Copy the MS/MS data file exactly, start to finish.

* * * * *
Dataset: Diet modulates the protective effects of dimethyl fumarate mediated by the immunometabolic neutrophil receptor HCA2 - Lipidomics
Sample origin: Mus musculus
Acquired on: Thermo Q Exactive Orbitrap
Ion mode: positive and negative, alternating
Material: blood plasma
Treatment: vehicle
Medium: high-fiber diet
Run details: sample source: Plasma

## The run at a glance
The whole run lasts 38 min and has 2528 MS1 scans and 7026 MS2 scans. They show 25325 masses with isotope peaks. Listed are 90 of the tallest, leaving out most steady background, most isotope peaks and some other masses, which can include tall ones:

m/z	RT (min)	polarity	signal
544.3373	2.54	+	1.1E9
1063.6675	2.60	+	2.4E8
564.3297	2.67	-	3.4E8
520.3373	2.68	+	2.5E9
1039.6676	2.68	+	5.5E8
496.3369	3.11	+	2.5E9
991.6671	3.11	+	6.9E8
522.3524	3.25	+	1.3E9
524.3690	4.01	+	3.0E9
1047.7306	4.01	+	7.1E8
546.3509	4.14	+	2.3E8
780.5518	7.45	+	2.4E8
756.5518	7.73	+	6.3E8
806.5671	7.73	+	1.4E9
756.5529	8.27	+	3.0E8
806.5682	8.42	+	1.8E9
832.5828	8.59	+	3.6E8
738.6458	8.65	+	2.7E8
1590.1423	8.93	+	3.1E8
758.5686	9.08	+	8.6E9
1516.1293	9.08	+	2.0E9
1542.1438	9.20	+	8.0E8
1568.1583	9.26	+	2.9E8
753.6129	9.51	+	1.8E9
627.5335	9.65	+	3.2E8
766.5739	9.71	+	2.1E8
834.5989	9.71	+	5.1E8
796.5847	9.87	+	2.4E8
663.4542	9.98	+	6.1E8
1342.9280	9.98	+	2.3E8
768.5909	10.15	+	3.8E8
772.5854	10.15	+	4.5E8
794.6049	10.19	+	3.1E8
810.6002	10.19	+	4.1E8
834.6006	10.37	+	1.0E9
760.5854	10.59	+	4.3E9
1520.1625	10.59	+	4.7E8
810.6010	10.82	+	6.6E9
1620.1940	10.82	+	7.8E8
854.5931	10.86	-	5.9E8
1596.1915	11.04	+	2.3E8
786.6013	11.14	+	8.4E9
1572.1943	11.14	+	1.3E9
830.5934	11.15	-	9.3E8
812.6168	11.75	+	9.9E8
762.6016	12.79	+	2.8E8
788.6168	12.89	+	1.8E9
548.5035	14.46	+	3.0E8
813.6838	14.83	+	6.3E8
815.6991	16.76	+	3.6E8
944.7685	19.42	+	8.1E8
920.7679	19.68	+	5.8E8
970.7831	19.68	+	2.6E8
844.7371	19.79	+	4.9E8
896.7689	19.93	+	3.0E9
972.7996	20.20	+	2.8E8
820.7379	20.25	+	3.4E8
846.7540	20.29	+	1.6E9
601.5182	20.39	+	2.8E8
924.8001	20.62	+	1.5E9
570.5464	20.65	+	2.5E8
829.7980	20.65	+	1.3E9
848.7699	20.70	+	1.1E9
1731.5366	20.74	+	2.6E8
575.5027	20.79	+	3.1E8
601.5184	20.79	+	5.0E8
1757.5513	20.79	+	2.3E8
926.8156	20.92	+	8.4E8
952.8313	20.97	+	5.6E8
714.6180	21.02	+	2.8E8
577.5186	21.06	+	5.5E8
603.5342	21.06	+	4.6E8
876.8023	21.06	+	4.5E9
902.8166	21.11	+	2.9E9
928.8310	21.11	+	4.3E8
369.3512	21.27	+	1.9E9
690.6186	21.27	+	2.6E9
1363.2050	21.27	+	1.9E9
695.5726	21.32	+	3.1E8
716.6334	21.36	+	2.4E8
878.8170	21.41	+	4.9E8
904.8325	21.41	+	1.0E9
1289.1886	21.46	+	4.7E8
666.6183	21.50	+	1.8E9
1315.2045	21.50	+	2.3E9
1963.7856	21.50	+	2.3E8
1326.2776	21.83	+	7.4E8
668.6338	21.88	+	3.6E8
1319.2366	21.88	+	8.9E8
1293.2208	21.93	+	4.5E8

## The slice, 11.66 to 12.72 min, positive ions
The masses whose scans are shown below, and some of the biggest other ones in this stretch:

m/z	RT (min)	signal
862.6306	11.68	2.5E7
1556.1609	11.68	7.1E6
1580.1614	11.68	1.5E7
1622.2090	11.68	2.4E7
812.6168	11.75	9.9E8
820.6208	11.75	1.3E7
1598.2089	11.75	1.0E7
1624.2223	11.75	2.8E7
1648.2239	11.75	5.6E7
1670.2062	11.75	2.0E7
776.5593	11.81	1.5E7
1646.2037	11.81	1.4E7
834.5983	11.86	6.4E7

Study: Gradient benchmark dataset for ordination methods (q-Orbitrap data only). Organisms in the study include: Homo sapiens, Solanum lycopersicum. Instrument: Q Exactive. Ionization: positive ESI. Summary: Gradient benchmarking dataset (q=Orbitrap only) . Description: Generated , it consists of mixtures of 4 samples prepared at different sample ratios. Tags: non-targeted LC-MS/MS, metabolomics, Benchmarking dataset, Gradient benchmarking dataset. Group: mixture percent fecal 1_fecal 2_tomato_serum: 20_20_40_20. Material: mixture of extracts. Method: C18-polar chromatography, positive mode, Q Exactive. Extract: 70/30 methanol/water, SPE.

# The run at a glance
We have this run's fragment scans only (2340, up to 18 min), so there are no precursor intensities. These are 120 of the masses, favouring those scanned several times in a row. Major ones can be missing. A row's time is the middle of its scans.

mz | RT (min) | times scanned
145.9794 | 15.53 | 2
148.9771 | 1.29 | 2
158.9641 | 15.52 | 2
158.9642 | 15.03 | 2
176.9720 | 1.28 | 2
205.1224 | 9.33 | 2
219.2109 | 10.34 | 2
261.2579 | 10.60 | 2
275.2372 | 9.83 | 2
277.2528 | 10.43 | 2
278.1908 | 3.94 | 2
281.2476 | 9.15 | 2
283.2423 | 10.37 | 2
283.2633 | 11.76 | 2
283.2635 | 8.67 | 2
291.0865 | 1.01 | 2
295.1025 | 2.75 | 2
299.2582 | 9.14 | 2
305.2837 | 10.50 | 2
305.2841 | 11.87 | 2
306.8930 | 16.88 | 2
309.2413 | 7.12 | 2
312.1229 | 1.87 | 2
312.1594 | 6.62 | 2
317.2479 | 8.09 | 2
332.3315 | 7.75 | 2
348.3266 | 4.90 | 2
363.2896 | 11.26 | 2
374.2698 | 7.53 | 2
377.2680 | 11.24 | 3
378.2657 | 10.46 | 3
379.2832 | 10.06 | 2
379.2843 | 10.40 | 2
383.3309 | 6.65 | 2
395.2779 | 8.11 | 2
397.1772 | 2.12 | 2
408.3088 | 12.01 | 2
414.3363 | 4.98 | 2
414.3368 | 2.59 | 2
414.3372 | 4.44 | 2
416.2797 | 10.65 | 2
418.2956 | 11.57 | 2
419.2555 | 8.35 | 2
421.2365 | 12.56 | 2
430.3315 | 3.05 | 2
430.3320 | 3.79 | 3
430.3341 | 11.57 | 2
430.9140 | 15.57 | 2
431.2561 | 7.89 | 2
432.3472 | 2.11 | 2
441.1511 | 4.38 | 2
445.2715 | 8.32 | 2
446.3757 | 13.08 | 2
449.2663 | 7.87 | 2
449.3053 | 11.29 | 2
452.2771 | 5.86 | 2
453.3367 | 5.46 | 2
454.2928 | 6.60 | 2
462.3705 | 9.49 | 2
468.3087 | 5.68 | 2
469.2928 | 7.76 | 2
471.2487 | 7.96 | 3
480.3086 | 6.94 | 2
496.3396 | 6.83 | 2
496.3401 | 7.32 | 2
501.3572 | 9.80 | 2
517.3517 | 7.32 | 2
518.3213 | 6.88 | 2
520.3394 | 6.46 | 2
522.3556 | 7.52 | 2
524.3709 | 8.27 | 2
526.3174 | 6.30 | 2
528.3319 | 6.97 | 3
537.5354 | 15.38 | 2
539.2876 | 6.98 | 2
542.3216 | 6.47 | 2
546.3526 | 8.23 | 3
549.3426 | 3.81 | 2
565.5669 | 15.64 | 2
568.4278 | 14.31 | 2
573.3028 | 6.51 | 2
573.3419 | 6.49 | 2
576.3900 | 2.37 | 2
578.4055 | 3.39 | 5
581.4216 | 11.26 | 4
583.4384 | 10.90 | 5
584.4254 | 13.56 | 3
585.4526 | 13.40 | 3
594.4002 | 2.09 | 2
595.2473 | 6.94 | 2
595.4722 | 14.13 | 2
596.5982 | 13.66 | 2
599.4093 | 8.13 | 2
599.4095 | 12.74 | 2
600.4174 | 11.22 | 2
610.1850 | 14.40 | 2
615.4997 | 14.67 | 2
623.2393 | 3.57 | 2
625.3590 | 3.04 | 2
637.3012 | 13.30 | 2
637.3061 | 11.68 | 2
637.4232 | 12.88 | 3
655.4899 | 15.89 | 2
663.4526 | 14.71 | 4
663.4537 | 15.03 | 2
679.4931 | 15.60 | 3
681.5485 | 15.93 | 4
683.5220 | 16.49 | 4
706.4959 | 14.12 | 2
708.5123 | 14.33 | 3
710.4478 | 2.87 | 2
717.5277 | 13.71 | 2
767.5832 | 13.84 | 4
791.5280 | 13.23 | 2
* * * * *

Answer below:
Dataset: Diet modulates the protective effects of dimethyl fumarate mediated by the immunometabolic neutrophil receptor HCA2 - Lipidomics
Sample origin: Mus musculus
Acquired on: Thermo Q Exactive Orbitrap
Ion mode: positive and negative, alternating
Material: blood plasma
Treatment: vehicle
Medium: high-fiber diet
Run details: sample source: Plasma

## The run at a glance
The whole run lasts 38 min and has 2528 MS1 scans and 7026 MS2 scans. They show 25325 masses with isotope peaks. Listed are 90 of the tallest, leaving out most steady background, most isotope peaks and some other masses, which can include tall ones:

m/z	RT (min)	polarity	signal
544.3373	2.54	+	1.1E9
1063.6675	2.60	+	2.4E8
564.3297	2.67	-	3.4E8
520.3373	2.68	+	2.5E9
1039.6676	2.68	+	5.5E8
496.3369	3.11	+	2.5E9
991.6671	3.11	+	6.9E8
522.3524	3.25	+	1.3E9
524.3690	4.01	+	3.0E9
1047.7306	4.01	+	7.1E8
546.3509	4.14	+	2.3E8
780.5518	7.45	+	2.4E8
756.5518	7.73	+	6.3E8
806.5671	7.73	+	1.4E9
756.5529	8.27	+	3.0E8
806.5682	8.42	+	1.8E9
832.5828	8.59	+	3.6E8
738.6458	8.65	+	2.7E8
1590.1423	8.93	+	3.1E8
758.5686	9.08	+	8.6E9
1516.1293	9.08	+	2.0E9
1542.1438	9.20	+	8.0E8
1568.1583	9.26	+	2.9E8
753.6129	9.51	+	1.8E9
627.5335	9.65	+	3.2E8
766.5739	9.71	+	2.1E8
834.5989	9.71	+	5.1E8
796.5847	9.87	+	2.4E8
663.4542	9.98	+	6.1E8
1342.9280	9.98	+	2.3E8
768.5909	10.15	+	3.8E8
772.5854	10.15	+	4.5E8
794.6049	10.19	+	3.1E8
810.6002	10.19	+	4.1E8
834.6006	10.37	+	1.0E9
760.5854	10.59	+	4.3E9
1520.1625	10.59	+	4.7E8
810.6010	10.82	+	6.6E9
1620.1940	10.82	+	7.8E8
854.5931	10.86	-	5.9E8
1596.1915	11.04	+	2.3E8
786.6013	11.14	+	8.4E9
1572.1943	11.14	+	1.3E9
830.5934	11.15	-	9.3E8
812.6168	11.75	+	9.9E8
762.6016	12.79	+	2.8E8
788.6168	12.89	+	1.8E9
548.5035	14.46	+	3.0E8
813.6838	14.83	+	6.3E8
815.6991	16.76	+	3.6E8
944.7685	19.42	+	8.1E8
920.7679	19.68	+	5.8E8
970.7831	19.68	+	2.6E8
844.7371	19.79	+	4.9E8
896.7689	19.93	+	3.0E9
972.7996	20.20	+	2.8E8
820.7379	20.25	+	3.4E8
846.7540	20.29	+	1.6E9
601.5182	20.39	+	2.8E8
924.8001	20.62	+	1.5E9
570.5464	20.65	+	2.5E8
829.7980	20.65	+	1.3E9
848.7699	20.70	+	1.1E9
1731.5366	20.74	+	2.6E8
575.5027	20.79	+	3.1E8
601.5184	20.79	+	5.0E8
1757.5513	20.79	+	2.3E8
926.8156	20.92	+	8.4E8
952.8313	20.97	+	5.6E8
714.6180	21.02	+	2.8E8
577.5186	21.06	+	5.5E8
603.5342	21.06	+	4.6E8
876.8023	21.06	+	4.5E9
902.8166	21.11	+	2.9E9
928.8310	21.11	+	4.3E8
369.3512	21.27	+	1.9E9
690.6186	21.27	+	2.6E9
1363.2050	21.27	+	1.9E9
695.5726	21.32	+	3.1E8
716.6334	21.36	+	2.4E8
878.8170	21.41	+	4.9E8
904.8325	21.41	+	1.0E9
1289.1886	21.46	+	4.7E8
666.6183	21.50	+	1.8E9
1315.2045	21.50	+	2.3E9
1963.7856	21.50	+	2.3E8
1326.2776	21.83	+	7.4E8
668.6338	21.88	+	3.6E8
1319.2366	21.88	+	8.9E8
1293.2208	21.93	+	4.5E8

## The slice, 11.66 to 12.72 min, positive ions
The masses whose scans are shown below, and some of the biggest other ones in this stretch:

m/z	RT (min)	signal
862.6306	11.68	2.5E7
1556.1609	11.68	7.1E6
1580.1614	11.68	1.5E7
1622.2090	11.68	2.4E7
812.6168	11.75	9.9E8
820.6208	11.75	1.3E7
1598.2089	11.75	1.0E7
1624.2223	11.75	2.8E7
1648.2239	11.75	5.6E7
1670.2062	11.75	2.0E7
776.5593	11.81	1.5E7
1646.2037	11.81	1.4E7
834.5983	11.86	6.4E7

Study: Gradient benchmark dataset for ordination methods (q-Orbitrap data only). Organisms in the study include: Homo sapiens, Solanum lycopersicum. Instrument: Q Exactive. Ionization: positive ESI. Summary: Gradient benchmarking dataset (q=Orbitrap only) . Description: Generated , it consists of mixtures of 4 samples prepared at different sample ratios. Tags: non-targeted LC-MS/MS, metabolomics, Benchmarking dataset, Gradient benchmarking dataset. Group: mixture percent fecal 1_fecal 2_tomato_serum: 20_20_40_20. Material: mixture of extracts. Method: C18-polar chromatography, positive mode, Q Exactive. Extract: 70/30 methanol/water, SPE.

# The run at a glance
We have this run's fragment scans only (2340, up to 18 min), so there are no precursor intensities. These are 120 of the masses, favouring those scanned several times in a row. Major ones can be missing. A row's time is the middle of its scans.

mz | RT (min) | times scanned
145.9794 | 15.53 | 2
148.9771 | 1.29 | 2
158.9641 | 15.52 | 2
158.9642 | 15.03 | 2
176.9720 | 1.28 | 2
205.1224 | 9.33 | 2
219.2109 | 10.34 | 2
261.2579 | 10.60 | 2
275.2372 | 9.83 | 2
277.2528 | 10.43 | 2
278.1908 | 3.94 | 2
281.2476 | 9.15 | 2
283.2423 | 10.37 | 2
283.2633 | 11.76 | 2
283.2635 | 8.67 | 2
291.0865 | 1.01 | 2
295.1025 | 2.75 | 2
299.2582 | 9.14 | 2
305.2837 | 10.50 | 2
305.2841 | 11.87 | 2
306.8930 | 16.88 | 2
309.2413 | 7.12 | 2
312.1229 | 1.87 | 2
312.1594 | 6.62 | 2
317.2479 | 8.09 | 2
332.3315 | 7.75 | 2
348.3266 | 4.90 | 2
363.2896 | 11.26 | 2
374.2698 | 7.53 | 2
377.2680 | 11.24 | 3
378.2657 | 10.46 | 3
379.2832 | 10.06 | 2
379.2843 | 10.40 | 2
383.3309 | 6.65 | 2
395.2779 | 8.11 | 2
397.1772 | 2.12 | 2
408.3088 | 12.01 | 2
414.3363 | 4.98 | 2
414.3368 | 2.59 | 2
414.3372 | 4.44 | 2
416.2797 | 10.65 | 2
418.2956 | 11.57 | 2
419.2555 | 8.35 | 2
421.2365 | 12.56 | 2
430.3315 | 3.05 | 2
430.3320 | 3.79 | 3
430.3341 | 11.57 | 2
430.9140 | 15.57 | 2
431.2561 | 7.89 | 2
432.3472 | 2.11 | 2
441.1511 | 4.38 | 2
445.2715 | 8.32 | 2
446.3757 | 13.08 | 2
449.2663 | 7.87 | 2
449.3053 | 11.29 | 2
452.2771 | 5.86 | 2
453.3367 | 5.46 | 2
454.2928 | 6.60 | 2
462.3705 | 9.49 | 2
468.3087 | 5.68 | 2
469.2928 | 7.76 | 2
471.2487 | 7.96 | 3
480.3086 | 6.94 | 2
496.3396 | 6.83 | 2
496.3401 | 7.32 | 2
501.3572 | 9.80 | 2
517.3517 | 7.32 | 2
518.3213 | 6.88 | 2
520.3394 | 6.46 | 2
522.3556 | 7.52 | 2
524.3709 | 8.27 | 2
526.3174 | 6.30 | 2
528.3319 | 6.97 | 3
537.5354 | 15.38 | 2
539.2876 | 6.98 | 2
542.3216 | 6.47 | 2
546.3526 | 8.23 | 3
549.3426 | 3.81 | 2
565.5669 | 15.64 | 2
568.4278 | 14.31 | 2
573.3028 | 6.51 | 2
573.3419 | 6.49 | 2
576.3900 | 2.37 | 2
578.4055 | 3.39 | 5
581.4216 | 11.26 | 4
583.4384 | 10.90 | 5
584.4254 | 13.56 | 3
585.4526 | 13.40 | 3
594.4002 | 2.09 | 2
595.2473 | 6.94 | 2
595.4722 | 14.13 | 2
596.5982 | 13.66 | 2
599.4093 | 8.13 | 2
599.4095 | 12.74 | 2
600.4174 | 11.22 | 2
610.1850 | 14.40 | 2
615.4997 | 14.67 | 2
623.2393 | 3.57 | 2
625.3590 | 3.04 | 2
637.3012 | 13.30 | 2
637.3061 | 11.68 | 2
637.4232 | 12.88 | 3
655.4899 | 15.89 | 2
663.4526 | 14.71 | 4
663.4537 | 15.03 | 2
679.4931 | 15.60 | 3
681.5485 | 15.93 | 4
683.5220 | 16.49 | 4
706.4959 | 14.12 | 2
708.5123 | 14.33 | 3
710.4478 | 2.87 | 2
717.5277 | 13.71 | 2
767.5832 | 13.84 | 4
791.5280 | 13.23 | 2